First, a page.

Ariel Castro Facing Additional Charges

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CLEVELAND-- Ariel Castro now faces a 977-count indictment. He had already been charged in a more than 300-count indictment.

The 53-year-old is accused of kidnapping Michelle Knight, Amanda Berry and Gina DeJesus and holding them hostage at his Seymour Ave. home in Cleveland for nearly a decade.

Friday's indictment covers the entire time period from August of 2002 to May of 2013, when the women escaped.

Castro will be arraigned July 17 on the new indictment.

All three women released a video this week, thanking the public for their support.

The new indictments also have child endangerment charges for the alleged treatment of his 6-year-old daughter that Castro fathered with Berry.

The 977 total charges break down as follows:

-              Two counts of aggravated murder

-              512 counts of kidnapping

-              446 counts of rape

-              Seven counts of gross sexual imposition

-              Six counts of felonious assault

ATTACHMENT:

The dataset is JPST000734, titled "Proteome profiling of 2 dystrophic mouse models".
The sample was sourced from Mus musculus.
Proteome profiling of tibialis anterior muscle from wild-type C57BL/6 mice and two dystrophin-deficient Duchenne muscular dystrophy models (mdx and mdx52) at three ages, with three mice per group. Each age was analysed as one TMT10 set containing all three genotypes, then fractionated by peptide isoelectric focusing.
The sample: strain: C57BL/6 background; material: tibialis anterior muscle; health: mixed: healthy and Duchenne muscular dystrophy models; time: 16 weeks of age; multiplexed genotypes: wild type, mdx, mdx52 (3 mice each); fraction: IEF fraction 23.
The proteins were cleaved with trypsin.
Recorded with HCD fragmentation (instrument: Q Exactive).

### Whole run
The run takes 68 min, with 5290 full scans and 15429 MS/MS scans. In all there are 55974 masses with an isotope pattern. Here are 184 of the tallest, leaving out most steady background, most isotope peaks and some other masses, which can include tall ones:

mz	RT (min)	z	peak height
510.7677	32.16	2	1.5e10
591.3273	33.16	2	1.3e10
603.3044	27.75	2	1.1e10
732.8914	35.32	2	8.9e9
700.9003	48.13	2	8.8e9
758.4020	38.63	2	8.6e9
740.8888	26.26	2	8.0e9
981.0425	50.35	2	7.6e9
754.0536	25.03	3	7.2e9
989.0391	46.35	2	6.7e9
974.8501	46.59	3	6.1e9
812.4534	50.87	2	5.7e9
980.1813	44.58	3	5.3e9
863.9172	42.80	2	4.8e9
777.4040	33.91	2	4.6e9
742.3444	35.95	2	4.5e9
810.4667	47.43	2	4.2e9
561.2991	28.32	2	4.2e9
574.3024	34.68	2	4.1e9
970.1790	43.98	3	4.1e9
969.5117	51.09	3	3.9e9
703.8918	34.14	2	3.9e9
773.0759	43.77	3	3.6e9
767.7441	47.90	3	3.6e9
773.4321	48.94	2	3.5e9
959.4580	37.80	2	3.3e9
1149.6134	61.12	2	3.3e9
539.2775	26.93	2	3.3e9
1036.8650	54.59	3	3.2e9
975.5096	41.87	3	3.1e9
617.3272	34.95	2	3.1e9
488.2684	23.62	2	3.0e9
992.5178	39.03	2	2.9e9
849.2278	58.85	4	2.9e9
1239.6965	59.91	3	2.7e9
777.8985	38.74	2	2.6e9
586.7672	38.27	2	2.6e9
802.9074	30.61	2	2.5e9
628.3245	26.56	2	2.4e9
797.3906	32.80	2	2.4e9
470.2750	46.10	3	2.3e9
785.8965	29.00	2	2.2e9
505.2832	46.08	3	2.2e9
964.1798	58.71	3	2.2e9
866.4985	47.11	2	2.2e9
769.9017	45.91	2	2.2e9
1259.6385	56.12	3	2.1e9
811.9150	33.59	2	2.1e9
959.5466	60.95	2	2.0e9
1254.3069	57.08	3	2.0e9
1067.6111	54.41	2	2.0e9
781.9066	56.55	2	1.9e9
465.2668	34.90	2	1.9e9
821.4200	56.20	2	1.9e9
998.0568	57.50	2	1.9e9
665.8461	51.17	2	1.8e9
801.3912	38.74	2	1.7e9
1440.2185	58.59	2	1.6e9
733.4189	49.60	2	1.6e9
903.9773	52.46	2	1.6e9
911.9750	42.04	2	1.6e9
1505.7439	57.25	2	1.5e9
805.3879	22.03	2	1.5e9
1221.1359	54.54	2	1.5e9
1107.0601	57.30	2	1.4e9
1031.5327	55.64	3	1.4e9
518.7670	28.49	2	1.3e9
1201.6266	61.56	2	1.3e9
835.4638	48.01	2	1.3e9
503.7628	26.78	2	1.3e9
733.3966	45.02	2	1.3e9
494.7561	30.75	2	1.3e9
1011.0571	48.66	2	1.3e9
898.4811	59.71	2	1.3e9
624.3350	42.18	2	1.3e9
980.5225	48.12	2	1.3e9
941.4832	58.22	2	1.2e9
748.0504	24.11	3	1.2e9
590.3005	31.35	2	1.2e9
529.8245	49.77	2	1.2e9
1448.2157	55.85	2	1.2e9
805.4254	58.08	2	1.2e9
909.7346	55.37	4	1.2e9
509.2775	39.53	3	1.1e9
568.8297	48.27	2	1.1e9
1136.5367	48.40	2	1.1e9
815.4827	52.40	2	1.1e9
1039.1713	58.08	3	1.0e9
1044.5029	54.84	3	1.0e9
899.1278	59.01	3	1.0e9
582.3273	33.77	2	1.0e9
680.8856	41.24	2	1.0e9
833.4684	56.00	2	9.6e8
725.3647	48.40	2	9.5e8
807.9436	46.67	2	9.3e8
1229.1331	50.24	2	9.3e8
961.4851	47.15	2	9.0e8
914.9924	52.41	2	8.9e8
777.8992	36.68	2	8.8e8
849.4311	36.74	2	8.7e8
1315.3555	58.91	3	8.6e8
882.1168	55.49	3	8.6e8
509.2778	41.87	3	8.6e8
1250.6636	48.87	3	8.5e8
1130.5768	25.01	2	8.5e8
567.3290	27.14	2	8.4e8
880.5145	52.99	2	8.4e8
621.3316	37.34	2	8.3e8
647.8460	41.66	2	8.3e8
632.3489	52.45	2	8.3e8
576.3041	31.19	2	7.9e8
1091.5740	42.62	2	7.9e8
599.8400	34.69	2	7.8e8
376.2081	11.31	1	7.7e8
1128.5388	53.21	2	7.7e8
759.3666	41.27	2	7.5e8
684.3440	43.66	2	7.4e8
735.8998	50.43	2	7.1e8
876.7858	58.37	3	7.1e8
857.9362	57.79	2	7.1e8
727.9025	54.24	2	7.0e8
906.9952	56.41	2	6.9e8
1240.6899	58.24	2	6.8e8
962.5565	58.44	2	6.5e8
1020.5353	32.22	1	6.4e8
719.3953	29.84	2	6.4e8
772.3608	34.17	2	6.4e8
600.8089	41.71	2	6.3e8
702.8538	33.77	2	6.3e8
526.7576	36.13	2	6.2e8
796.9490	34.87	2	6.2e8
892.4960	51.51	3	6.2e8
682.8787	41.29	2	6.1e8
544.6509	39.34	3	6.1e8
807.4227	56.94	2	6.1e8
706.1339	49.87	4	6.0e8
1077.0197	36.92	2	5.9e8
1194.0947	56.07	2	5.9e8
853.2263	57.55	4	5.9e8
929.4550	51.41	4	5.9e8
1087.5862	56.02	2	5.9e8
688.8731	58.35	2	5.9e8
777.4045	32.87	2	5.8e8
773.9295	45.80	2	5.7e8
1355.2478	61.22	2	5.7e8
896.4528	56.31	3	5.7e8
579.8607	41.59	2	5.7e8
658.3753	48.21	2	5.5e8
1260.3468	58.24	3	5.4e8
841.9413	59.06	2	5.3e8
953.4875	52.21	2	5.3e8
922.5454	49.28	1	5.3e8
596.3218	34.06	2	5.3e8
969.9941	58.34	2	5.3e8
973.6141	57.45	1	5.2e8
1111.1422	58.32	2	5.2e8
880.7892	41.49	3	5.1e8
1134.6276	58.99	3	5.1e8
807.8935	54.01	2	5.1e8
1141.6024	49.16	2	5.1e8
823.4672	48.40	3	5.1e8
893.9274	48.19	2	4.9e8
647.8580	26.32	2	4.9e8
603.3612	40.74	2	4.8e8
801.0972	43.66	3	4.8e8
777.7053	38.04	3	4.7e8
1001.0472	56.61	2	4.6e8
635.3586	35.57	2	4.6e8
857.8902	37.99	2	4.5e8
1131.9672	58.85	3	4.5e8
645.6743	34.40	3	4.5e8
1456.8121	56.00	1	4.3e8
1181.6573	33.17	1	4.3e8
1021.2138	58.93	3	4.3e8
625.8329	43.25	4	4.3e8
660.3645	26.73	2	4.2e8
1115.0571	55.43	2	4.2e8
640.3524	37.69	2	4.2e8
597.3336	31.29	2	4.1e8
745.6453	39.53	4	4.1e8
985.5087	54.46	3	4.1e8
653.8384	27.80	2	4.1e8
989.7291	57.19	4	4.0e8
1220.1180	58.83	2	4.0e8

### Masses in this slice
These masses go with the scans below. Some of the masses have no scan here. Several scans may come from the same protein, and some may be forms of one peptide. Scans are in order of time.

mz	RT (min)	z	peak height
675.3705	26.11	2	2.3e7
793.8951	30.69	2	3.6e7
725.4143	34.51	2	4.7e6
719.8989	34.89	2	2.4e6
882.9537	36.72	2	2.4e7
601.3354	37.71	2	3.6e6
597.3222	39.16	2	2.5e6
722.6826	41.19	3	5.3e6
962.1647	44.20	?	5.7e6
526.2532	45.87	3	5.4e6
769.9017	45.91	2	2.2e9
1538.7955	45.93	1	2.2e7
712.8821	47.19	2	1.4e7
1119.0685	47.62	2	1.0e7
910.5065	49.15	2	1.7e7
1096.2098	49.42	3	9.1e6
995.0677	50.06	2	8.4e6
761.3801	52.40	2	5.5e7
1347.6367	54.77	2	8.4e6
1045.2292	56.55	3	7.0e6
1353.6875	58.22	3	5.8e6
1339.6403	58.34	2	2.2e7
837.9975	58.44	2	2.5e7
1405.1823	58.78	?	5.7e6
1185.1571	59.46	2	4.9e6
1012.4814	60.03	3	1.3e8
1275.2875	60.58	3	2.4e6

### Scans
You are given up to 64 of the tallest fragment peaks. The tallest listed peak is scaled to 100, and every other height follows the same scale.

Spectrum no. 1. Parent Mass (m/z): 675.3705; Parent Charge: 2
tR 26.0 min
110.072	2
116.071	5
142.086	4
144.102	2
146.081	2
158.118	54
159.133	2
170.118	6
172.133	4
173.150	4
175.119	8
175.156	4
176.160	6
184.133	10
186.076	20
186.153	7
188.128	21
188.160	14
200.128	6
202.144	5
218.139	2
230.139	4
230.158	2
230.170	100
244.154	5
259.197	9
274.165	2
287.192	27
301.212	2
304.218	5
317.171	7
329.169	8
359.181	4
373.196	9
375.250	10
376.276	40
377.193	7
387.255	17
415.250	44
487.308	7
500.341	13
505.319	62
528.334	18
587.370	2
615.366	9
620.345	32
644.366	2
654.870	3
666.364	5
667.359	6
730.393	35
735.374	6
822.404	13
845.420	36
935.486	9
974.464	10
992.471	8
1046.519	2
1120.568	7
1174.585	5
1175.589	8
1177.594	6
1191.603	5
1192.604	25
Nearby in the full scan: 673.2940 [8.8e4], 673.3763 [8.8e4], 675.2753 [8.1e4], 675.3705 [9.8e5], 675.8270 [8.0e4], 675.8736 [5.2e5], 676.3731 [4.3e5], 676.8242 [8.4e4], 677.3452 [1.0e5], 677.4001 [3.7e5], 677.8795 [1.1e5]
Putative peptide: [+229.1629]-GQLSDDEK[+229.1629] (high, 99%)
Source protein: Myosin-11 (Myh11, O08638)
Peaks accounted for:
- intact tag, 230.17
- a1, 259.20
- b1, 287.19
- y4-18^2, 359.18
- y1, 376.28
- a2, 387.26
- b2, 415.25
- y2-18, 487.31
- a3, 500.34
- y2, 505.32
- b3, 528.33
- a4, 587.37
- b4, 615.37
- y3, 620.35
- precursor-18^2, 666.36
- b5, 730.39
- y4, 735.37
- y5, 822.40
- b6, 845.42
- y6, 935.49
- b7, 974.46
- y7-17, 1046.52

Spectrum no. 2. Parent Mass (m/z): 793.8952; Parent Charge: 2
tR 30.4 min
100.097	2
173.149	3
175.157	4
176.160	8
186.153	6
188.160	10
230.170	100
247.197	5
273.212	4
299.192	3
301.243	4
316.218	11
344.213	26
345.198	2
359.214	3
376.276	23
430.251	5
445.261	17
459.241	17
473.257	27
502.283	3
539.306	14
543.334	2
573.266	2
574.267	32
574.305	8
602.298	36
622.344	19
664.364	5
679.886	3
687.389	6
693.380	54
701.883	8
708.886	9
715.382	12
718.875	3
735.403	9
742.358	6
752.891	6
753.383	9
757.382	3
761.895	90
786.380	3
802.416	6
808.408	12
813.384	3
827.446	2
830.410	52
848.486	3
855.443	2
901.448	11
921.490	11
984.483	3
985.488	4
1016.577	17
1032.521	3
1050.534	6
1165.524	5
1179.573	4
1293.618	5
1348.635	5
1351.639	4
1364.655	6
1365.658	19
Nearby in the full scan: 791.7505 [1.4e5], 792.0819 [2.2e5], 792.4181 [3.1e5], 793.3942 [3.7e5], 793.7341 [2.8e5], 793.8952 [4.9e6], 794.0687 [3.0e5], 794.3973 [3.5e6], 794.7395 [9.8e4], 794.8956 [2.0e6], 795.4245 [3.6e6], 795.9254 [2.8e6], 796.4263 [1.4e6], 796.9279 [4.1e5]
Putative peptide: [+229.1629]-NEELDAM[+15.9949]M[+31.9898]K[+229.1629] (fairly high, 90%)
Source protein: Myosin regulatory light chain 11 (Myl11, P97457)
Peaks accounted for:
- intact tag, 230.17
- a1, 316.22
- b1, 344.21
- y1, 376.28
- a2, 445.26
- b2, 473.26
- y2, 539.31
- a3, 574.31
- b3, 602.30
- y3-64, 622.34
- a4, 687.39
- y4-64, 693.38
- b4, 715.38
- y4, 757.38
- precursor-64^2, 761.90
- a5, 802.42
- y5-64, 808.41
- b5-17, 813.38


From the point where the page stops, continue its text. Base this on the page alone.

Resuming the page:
-              Three counts of child endangerment

-              One count of possessing criminal tools

*CLICK HERE to read the entire indictment*

The grand jury indicted Castro with about one count of kidnapping and rape for each victim, for each month, they were reportedly held captive.

The two aggravated murder charges relate to a single incident involving an unborn child.

The initial police report indicates that Knight said Castro beat her when she became pregnant to force miscarriages.

Castro's attorneys, Craig Weintraub and Jaye Schlachet, released the following statement after the new indictment came down:

“The first indictment only contained charges through early 2007 so we expected additional charges from a grand jury. We are pleased that we were able to convince the prosecutor's office to not seek and obtain the death penalty in this new indictment. It is our hope that we can continue to work toward a resolution of this matter so that the women do not have to endure any additional trauma.”

Prosecutors have not decided if they will seek the death penalty. In the new indictment, the state retains the option of adding a death penalty specification.